As a native Southern Californian, I have loved a lot of music made in LA--the Doors, Beck, Guns N' Roses, Tool. But I've never related to LA except through music and sports.

Sent by Laura E. | 11:13 PM | 12-17-2007

The members of Brand New grew up a few towns away from where I was raised. I never cease to be amazed at how much their music sounds like home to me.

curious question: You're from Seattle, right? If you're familiar with the work of Pretty Girls Make Graves, do they sound like Seattle? I only ask because I'm trying to settle a bet.

Sent by jamie | 2:26 AM | 12-18-2007

Erykah Badu is from Houston not Atlanta to the comment sent my Elizabeth. And by the way? CB is so freekin knowledgable about music. Candi Staton? whoah.. I never woulda thought you'd know about some Staton. CB is tha truth!

Sent by Marissa Dailey | 6:29 AM | 12-18-2007

Hazel, Pond, Team Dresch, The New Bad Things, Golden Delicious, not only bring me right back to 1997, but it always brings me right to downtown Portland, Or.

Sent by Silly796 | 10:15 AM | 12-18-2007

It is unfortunate, but nothing pulls people to Louisville, Ky unless you have a thing for baseball bats or horse racing. It's a little sad to know that at one point in time we had the goods to help shape a person like Mia Zapata. However, we couldn't hold on to her because of the lack of music opportunities.
I know and am friends with many bands in my local area. Most of them play for fun. Not expecting a recording contract to come of it all. Still, my heart goes out to the few that really believe that their music means something to this city. Not because I think they are bad or do not have talent...but because this is an unforgiving city.

but to see through the ick and muck of my city's musical life... Second Story Man - Sugar, Spell it out - Venus Trap -Amherst - Tyrone Cotton are trying very hard to change that fact.

Sent by brittani | 12:00 PM | 12-18-2007

I completely get the Dismemberment Plan association with living in DC. After three years in flyover land, I still get very vivid memories of my years in the Capitol whenever I put on Change.

I haven't really gotten that in KC, and while there are several great bands here, I don't really hear much local stuff that really evokes a sense of place. I will say that when I find myself out in the Kansas plains, Radiohead's Kid A is a pretty cool soundtrack.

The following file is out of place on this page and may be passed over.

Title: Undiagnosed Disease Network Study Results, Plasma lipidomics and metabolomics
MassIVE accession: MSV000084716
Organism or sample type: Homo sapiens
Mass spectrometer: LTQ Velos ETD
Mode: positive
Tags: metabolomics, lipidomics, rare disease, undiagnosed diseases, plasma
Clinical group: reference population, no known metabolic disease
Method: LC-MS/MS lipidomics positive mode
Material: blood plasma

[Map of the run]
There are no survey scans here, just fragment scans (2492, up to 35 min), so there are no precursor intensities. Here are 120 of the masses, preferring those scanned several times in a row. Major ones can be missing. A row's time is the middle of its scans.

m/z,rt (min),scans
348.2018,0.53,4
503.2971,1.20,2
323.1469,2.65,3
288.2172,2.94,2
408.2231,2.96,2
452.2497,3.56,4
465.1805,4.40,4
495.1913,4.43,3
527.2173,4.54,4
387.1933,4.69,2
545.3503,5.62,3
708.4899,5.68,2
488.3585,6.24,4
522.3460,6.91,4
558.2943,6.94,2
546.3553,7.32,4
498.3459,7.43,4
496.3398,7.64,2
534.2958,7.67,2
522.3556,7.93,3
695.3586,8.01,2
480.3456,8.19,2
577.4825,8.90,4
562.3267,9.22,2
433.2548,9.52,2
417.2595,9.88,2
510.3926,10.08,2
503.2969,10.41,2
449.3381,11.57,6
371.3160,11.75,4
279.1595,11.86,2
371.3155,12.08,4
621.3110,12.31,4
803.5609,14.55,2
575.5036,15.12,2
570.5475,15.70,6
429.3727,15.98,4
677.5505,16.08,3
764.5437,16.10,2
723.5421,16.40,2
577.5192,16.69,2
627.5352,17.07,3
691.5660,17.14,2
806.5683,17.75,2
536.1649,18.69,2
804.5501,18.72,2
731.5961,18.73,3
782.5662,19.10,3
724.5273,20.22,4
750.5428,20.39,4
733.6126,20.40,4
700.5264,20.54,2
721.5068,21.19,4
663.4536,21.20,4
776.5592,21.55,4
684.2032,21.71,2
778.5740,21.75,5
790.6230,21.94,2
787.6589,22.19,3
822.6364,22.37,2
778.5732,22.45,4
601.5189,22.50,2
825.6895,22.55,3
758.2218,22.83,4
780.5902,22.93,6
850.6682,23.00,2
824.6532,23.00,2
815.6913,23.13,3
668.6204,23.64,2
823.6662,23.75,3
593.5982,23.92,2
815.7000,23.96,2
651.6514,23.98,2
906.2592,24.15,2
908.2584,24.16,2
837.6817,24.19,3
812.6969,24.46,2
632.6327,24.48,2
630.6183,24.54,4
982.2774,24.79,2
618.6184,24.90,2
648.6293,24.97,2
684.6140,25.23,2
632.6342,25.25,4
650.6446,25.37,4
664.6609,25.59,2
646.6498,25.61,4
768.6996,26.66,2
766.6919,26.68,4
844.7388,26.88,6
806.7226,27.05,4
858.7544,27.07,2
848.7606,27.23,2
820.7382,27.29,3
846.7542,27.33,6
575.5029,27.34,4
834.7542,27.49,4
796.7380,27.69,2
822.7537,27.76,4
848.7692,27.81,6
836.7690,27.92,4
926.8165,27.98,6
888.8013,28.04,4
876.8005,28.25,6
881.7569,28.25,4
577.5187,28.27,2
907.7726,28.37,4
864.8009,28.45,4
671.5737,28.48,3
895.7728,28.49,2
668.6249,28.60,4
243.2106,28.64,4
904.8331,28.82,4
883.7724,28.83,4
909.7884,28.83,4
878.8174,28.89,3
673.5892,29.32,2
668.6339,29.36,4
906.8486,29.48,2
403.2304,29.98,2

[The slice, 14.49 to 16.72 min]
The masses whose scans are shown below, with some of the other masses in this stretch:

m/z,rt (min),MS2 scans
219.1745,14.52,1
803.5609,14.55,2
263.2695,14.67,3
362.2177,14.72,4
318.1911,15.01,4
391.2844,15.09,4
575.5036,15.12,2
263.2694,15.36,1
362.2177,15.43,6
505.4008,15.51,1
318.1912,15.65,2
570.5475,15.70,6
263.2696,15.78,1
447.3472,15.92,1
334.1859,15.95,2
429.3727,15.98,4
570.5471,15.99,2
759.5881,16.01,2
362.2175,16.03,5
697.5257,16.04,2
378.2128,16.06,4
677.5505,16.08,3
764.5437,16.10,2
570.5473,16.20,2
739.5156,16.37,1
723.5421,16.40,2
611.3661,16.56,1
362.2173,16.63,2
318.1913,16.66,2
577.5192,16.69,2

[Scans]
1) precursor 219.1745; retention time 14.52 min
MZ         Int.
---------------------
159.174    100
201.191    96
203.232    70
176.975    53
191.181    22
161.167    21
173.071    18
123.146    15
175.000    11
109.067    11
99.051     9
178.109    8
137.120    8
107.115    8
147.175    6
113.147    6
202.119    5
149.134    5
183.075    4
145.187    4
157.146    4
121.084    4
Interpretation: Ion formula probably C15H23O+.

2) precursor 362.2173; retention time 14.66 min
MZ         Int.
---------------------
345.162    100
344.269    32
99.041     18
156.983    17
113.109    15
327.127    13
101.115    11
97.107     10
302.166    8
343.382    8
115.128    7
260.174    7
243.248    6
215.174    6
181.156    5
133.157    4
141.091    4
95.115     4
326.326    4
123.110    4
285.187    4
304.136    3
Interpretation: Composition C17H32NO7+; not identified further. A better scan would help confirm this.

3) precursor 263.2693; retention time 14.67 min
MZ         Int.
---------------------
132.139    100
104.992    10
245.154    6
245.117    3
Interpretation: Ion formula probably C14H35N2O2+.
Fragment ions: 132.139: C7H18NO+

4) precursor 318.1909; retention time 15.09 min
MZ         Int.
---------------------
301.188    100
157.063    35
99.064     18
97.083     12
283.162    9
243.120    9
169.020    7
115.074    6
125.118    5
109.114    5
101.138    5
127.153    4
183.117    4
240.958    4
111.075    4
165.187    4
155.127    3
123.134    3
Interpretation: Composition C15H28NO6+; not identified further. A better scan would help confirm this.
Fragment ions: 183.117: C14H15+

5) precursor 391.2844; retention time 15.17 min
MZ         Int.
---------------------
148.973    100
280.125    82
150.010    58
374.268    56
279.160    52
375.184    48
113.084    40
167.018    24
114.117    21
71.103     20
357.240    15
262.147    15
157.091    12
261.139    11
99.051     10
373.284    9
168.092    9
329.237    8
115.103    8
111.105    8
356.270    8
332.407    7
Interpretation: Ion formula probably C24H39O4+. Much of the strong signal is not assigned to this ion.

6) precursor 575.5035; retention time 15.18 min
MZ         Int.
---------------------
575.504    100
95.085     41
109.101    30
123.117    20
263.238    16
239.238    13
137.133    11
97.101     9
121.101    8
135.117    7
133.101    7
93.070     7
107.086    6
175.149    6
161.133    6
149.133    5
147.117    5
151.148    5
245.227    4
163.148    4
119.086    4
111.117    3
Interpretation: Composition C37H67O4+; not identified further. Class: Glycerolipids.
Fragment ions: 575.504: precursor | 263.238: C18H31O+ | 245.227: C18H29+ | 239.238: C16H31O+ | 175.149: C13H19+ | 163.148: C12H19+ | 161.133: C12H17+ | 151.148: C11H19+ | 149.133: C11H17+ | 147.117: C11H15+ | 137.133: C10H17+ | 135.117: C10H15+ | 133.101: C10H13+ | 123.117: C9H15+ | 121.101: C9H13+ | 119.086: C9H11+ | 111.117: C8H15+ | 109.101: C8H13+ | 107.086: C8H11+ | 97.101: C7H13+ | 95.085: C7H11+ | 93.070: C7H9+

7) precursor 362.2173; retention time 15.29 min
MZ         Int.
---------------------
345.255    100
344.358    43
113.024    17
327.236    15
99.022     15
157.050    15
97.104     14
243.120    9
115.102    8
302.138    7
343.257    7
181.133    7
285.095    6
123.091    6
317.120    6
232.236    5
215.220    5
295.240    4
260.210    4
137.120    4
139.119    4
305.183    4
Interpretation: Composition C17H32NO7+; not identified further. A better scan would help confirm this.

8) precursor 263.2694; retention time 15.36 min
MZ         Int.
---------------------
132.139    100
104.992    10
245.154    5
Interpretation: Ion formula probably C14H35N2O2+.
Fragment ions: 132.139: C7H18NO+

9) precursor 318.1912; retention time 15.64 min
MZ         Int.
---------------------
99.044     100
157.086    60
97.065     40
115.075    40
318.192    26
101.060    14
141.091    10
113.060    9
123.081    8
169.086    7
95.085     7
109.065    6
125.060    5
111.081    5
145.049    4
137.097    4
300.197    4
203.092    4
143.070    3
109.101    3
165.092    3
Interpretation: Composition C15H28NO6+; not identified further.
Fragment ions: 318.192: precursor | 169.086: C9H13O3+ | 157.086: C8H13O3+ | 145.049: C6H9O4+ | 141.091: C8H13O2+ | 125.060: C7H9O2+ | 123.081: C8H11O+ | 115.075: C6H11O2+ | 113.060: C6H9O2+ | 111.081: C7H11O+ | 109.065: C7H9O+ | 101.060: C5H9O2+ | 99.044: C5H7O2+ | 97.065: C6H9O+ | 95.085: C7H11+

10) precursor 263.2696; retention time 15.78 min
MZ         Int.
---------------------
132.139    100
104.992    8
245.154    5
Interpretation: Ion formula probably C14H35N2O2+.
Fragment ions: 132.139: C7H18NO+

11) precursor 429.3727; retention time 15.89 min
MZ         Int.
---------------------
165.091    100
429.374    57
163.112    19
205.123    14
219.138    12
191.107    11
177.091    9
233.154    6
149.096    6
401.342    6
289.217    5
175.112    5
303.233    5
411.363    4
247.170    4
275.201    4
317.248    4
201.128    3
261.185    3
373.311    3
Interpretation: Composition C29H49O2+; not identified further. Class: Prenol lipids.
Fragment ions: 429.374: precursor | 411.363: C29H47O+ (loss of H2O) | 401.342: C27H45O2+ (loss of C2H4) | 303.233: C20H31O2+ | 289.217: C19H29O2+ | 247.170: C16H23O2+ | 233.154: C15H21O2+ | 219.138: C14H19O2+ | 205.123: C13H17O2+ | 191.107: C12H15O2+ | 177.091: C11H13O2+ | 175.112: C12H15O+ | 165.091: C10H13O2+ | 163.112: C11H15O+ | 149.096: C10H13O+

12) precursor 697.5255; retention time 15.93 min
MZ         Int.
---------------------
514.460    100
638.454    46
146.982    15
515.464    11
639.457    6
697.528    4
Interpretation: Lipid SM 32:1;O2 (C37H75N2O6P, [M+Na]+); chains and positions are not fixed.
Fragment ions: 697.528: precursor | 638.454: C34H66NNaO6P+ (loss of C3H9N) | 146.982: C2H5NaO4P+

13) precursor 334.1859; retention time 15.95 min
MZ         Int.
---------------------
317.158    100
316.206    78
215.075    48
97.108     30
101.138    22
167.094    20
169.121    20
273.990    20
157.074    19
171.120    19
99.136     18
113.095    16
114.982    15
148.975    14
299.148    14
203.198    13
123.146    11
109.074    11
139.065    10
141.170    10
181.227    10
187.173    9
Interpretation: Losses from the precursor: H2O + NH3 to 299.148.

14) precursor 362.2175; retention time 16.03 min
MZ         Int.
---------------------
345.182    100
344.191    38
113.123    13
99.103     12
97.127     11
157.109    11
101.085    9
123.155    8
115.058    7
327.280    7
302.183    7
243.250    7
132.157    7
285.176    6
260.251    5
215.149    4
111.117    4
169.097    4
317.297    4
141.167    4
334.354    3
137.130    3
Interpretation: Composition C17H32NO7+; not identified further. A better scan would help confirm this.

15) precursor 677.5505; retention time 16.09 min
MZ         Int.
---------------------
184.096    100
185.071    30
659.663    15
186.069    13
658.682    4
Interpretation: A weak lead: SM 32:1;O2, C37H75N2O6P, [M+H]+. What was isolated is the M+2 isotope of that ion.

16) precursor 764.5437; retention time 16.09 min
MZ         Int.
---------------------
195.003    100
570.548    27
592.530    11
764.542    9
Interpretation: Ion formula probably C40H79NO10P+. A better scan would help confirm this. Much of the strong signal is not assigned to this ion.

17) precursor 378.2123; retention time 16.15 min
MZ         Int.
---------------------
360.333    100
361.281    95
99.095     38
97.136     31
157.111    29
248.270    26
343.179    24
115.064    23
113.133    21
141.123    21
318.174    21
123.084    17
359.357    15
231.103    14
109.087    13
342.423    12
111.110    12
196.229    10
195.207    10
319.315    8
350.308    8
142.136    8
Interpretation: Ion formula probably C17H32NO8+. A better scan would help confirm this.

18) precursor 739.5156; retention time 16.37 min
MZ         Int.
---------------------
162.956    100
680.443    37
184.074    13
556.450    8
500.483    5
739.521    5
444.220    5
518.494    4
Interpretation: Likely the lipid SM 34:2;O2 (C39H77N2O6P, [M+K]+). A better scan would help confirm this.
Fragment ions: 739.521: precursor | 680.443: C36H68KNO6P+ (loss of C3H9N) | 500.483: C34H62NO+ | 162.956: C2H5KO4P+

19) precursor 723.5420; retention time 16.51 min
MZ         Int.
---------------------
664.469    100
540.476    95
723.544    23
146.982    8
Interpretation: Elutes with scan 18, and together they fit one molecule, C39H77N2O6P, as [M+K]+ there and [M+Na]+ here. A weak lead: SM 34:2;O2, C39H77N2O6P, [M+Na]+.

Sent by Joel | 1:02 PM | 12-18-2007

Jamie -- my two cents, for what it's worth: even though they hailed from Seattle, PGMG's first record sounded like Fugazi with a female lead singer to me. I think they morphed into more of a NYC-type sound after that.

But I've never even been to Seattle, or that Seattle has a "sound," really. I am still baffled as to why Love Battery and Alice in Chains are grouped in the same "genre".

Sent by Joel | 1:13 PM | 12-18-2007

memphis is an old music town. alot of musicians and sounds that would best be decribed as the sounds you might here coming from stax or hi records. al green is the pastor of a church here. cat power made her last album here with the "memphis rhythm band" which was made up of typical memphis musicians. lots of people here just play music and there are alot of great musicians. also of course there is elvis and the sun records strain. but as far as bands or "indie rock" (in memphis it's actually more like "indie garage/punk") goes, off the top of my head i'd say that jay reatard, harlan t. bobo, jack o and the tennessee tearjerkers, and river city tanlines are the current big ones. i like the limes (shawn cripps, harlan t bobo, paul buchignani)alot and viva l'american deathray music. mr. airplane man used to be here and i liked them alot. lost sounds and nervous patterns were two awesome (now defunct) bands made up of alicja trout (river city tanlines, black sunday, mouserocket) and jay reatard. there was a cool band here that broke up this summer called eldorado and the ruckus. it was made up of 2 guys that worked at sun and played rhythm and blues guitar riffs and were backed up by another guy who did samples and drum machines. i think you could call them "electro blues." they were great. i wish they were still around. currently i'm a big fan of this band called the warble that are rooted in the art college here and don't really sound very "memphis" so maybe they aren't a very good example of the local scene. i love them though. goner records also has a huge influence on the "indie rock/garage" scene..